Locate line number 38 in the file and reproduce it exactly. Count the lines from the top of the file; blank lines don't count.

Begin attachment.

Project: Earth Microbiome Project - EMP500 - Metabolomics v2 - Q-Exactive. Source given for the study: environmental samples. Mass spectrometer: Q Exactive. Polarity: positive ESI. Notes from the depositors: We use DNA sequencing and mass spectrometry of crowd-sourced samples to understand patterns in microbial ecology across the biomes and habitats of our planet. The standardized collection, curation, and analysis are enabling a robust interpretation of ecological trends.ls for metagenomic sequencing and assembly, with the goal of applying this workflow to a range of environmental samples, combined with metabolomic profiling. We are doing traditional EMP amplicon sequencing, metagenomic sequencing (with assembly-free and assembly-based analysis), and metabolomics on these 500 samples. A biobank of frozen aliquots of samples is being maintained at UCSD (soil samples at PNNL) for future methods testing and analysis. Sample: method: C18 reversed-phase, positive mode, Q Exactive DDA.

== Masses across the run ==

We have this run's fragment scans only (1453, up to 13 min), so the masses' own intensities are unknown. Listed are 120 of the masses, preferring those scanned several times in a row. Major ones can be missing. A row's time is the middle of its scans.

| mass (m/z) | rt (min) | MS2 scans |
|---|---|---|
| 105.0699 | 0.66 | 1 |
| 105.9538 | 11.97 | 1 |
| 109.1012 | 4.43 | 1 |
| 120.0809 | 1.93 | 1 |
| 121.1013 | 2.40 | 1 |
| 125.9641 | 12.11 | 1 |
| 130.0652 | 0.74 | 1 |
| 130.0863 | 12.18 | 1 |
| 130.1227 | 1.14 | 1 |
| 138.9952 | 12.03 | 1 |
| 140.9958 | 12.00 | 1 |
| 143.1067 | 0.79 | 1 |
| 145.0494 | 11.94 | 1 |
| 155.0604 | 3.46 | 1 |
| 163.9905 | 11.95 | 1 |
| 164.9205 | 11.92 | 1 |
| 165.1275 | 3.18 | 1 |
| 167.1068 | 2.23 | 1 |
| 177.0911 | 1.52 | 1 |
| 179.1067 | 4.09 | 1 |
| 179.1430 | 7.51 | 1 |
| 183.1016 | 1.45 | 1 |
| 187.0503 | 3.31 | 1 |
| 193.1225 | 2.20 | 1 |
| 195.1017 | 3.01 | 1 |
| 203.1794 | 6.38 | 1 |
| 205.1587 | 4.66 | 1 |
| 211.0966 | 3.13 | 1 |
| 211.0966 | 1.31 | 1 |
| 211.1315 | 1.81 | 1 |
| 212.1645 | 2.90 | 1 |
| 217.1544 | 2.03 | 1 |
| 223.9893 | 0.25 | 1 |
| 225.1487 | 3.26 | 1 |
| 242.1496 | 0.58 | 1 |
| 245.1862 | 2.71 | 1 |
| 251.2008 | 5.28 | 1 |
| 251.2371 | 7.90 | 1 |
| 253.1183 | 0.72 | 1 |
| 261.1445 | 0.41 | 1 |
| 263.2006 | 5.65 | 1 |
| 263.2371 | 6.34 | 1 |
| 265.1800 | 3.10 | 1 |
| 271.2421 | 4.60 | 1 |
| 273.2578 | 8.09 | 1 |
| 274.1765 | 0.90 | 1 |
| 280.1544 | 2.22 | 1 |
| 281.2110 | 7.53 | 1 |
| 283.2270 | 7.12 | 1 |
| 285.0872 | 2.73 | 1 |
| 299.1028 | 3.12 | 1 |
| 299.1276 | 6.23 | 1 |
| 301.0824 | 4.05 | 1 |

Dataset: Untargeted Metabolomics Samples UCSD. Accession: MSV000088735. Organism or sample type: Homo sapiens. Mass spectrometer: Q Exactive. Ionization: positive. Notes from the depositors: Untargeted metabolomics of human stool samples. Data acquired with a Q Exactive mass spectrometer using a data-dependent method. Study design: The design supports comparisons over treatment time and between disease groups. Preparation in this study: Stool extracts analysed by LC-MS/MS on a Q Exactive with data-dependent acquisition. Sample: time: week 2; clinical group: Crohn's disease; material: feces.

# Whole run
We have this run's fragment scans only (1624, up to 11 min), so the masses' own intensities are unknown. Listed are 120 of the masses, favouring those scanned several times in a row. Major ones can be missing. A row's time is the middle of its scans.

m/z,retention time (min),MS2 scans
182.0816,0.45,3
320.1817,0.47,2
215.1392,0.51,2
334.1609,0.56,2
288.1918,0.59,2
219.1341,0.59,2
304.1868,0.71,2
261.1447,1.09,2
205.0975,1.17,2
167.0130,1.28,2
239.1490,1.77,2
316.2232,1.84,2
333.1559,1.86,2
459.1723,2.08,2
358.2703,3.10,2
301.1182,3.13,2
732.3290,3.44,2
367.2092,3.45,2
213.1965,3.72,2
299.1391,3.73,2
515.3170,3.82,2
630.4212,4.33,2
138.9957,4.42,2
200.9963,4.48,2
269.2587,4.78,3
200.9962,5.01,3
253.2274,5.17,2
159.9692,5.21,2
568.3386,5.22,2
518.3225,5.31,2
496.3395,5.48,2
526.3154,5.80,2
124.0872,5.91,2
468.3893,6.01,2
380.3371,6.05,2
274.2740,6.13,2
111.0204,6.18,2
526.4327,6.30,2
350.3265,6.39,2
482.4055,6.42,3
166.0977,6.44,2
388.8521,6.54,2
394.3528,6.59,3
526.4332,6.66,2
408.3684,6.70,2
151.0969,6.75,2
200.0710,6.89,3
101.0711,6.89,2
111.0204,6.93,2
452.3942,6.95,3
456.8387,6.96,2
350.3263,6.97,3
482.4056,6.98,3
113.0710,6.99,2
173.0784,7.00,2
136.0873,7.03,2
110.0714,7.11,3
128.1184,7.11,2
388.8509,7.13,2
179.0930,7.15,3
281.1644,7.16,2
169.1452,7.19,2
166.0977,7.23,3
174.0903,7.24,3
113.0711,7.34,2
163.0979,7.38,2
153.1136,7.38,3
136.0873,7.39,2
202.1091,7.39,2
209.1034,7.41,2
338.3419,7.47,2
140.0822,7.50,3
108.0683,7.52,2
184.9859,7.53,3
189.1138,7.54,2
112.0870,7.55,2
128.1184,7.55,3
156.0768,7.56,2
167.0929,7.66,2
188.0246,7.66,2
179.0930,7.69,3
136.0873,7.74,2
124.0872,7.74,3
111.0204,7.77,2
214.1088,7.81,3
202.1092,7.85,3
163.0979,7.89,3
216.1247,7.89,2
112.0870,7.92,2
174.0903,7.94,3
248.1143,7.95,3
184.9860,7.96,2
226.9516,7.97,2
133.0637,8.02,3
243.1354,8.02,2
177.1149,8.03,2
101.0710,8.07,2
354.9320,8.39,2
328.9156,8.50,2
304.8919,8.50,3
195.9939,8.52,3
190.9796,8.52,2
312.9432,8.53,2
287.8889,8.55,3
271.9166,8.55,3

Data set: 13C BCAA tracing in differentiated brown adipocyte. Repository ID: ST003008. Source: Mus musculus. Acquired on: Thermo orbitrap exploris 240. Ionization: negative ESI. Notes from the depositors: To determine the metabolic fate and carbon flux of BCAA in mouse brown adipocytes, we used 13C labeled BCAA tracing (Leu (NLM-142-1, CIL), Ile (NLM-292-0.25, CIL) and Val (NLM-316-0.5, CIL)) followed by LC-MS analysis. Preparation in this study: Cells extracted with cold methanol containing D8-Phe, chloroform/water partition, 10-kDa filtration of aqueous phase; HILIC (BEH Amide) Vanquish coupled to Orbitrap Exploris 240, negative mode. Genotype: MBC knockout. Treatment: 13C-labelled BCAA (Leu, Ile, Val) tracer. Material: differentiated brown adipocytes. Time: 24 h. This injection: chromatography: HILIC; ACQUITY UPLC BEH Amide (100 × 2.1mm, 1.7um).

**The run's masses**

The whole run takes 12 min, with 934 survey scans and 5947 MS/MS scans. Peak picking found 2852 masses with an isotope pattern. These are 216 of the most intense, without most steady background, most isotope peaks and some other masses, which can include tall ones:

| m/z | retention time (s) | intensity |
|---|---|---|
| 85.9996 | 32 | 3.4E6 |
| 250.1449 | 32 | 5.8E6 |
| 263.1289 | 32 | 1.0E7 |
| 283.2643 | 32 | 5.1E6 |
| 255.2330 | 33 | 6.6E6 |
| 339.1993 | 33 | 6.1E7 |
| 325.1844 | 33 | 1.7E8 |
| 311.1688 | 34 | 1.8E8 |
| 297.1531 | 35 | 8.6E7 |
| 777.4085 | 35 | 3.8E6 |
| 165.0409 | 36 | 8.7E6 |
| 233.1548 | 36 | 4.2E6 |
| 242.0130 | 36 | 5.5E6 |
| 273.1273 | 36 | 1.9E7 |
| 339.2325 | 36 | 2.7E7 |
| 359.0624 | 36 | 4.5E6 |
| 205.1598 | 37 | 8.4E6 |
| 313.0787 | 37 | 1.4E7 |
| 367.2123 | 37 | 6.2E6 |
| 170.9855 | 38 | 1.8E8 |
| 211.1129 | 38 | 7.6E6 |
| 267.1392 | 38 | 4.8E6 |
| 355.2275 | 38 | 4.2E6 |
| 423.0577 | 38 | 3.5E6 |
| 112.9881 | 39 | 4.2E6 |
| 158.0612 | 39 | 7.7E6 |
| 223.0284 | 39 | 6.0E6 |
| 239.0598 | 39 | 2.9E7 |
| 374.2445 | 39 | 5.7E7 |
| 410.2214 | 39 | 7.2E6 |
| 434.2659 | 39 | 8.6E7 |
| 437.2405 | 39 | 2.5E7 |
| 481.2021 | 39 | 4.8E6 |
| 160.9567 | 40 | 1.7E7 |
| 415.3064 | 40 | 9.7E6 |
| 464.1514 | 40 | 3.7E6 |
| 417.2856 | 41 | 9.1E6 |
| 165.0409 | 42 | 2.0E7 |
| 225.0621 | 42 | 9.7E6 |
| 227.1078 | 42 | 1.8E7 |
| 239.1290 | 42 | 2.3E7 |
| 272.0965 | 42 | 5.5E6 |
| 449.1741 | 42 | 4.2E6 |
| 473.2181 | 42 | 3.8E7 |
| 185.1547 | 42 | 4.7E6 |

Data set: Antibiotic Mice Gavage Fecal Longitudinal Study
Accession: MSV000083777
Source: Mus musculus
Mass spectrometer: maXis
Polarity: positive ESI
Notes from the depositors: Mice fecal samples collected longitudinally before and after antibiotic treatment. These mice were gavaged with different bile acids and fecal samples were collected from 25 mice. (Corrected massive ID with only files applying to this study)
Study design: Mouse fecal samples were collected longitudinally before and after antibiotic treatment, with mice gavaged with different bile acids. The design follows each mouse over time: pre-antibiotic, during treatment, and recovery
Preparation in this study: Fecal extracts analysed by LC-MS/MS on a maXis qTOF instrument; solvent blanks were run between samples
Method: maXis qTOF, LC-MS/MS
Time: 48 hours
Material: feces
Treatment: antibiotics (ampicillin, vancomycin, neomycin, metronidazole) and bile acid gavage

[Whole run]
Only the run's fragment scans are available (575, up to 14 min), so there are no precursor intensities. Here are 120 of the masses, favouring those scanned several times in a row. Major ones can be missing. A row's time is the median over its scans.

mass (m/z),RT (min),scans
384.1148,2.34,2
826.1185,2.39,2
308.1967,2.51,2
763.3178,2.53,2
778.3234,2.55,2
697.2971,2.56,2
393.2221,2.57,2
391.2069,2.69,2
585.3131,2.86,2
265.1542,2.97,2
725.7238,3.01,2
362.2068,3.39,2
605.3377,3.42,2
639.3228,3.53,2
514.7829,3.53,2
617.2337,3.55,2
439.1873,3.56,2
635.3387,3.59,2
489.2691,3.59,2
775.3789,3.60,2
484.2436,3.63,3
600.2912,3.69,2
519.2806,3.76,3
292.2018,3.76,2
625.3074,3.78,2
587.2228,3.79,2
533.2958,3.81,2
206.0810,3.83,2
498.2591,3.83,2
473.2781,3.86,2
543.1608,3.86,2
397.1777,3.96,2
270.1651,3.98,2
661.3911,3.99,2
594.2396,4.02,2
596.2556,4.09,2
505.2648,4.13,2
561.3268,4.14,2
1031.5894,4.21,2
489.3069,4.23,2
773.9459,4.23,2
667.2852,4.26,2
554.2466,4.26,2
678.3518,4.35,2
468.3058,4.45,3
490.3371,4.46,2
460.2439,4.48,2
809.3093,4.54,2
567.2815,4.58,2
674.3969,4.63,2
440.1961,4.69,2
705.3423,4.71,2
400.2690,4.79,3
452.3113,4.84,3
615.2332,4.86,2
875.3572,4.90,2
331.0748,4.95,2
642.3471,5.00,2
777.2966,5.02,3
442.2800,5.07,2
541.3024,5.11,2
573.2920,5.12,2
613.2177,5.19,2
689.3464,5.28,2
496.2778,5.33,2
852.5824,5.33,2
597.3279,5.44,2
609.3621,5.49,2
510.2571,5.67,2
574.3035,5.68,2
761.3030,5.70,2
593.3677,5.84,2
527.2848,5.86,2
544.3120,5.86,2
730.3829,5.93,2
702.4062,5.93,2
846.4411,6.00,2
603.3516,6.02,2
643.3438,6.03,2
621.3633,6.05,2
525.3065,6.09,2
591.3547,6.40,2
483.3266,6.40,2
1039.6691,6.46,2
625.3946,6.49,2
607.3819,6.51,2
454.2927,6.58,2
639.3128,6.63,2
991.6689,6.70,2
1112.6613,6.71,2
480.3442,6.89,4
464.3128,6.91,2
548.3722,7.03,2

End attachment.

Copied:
| 223.9893 | 0.25 | 1 |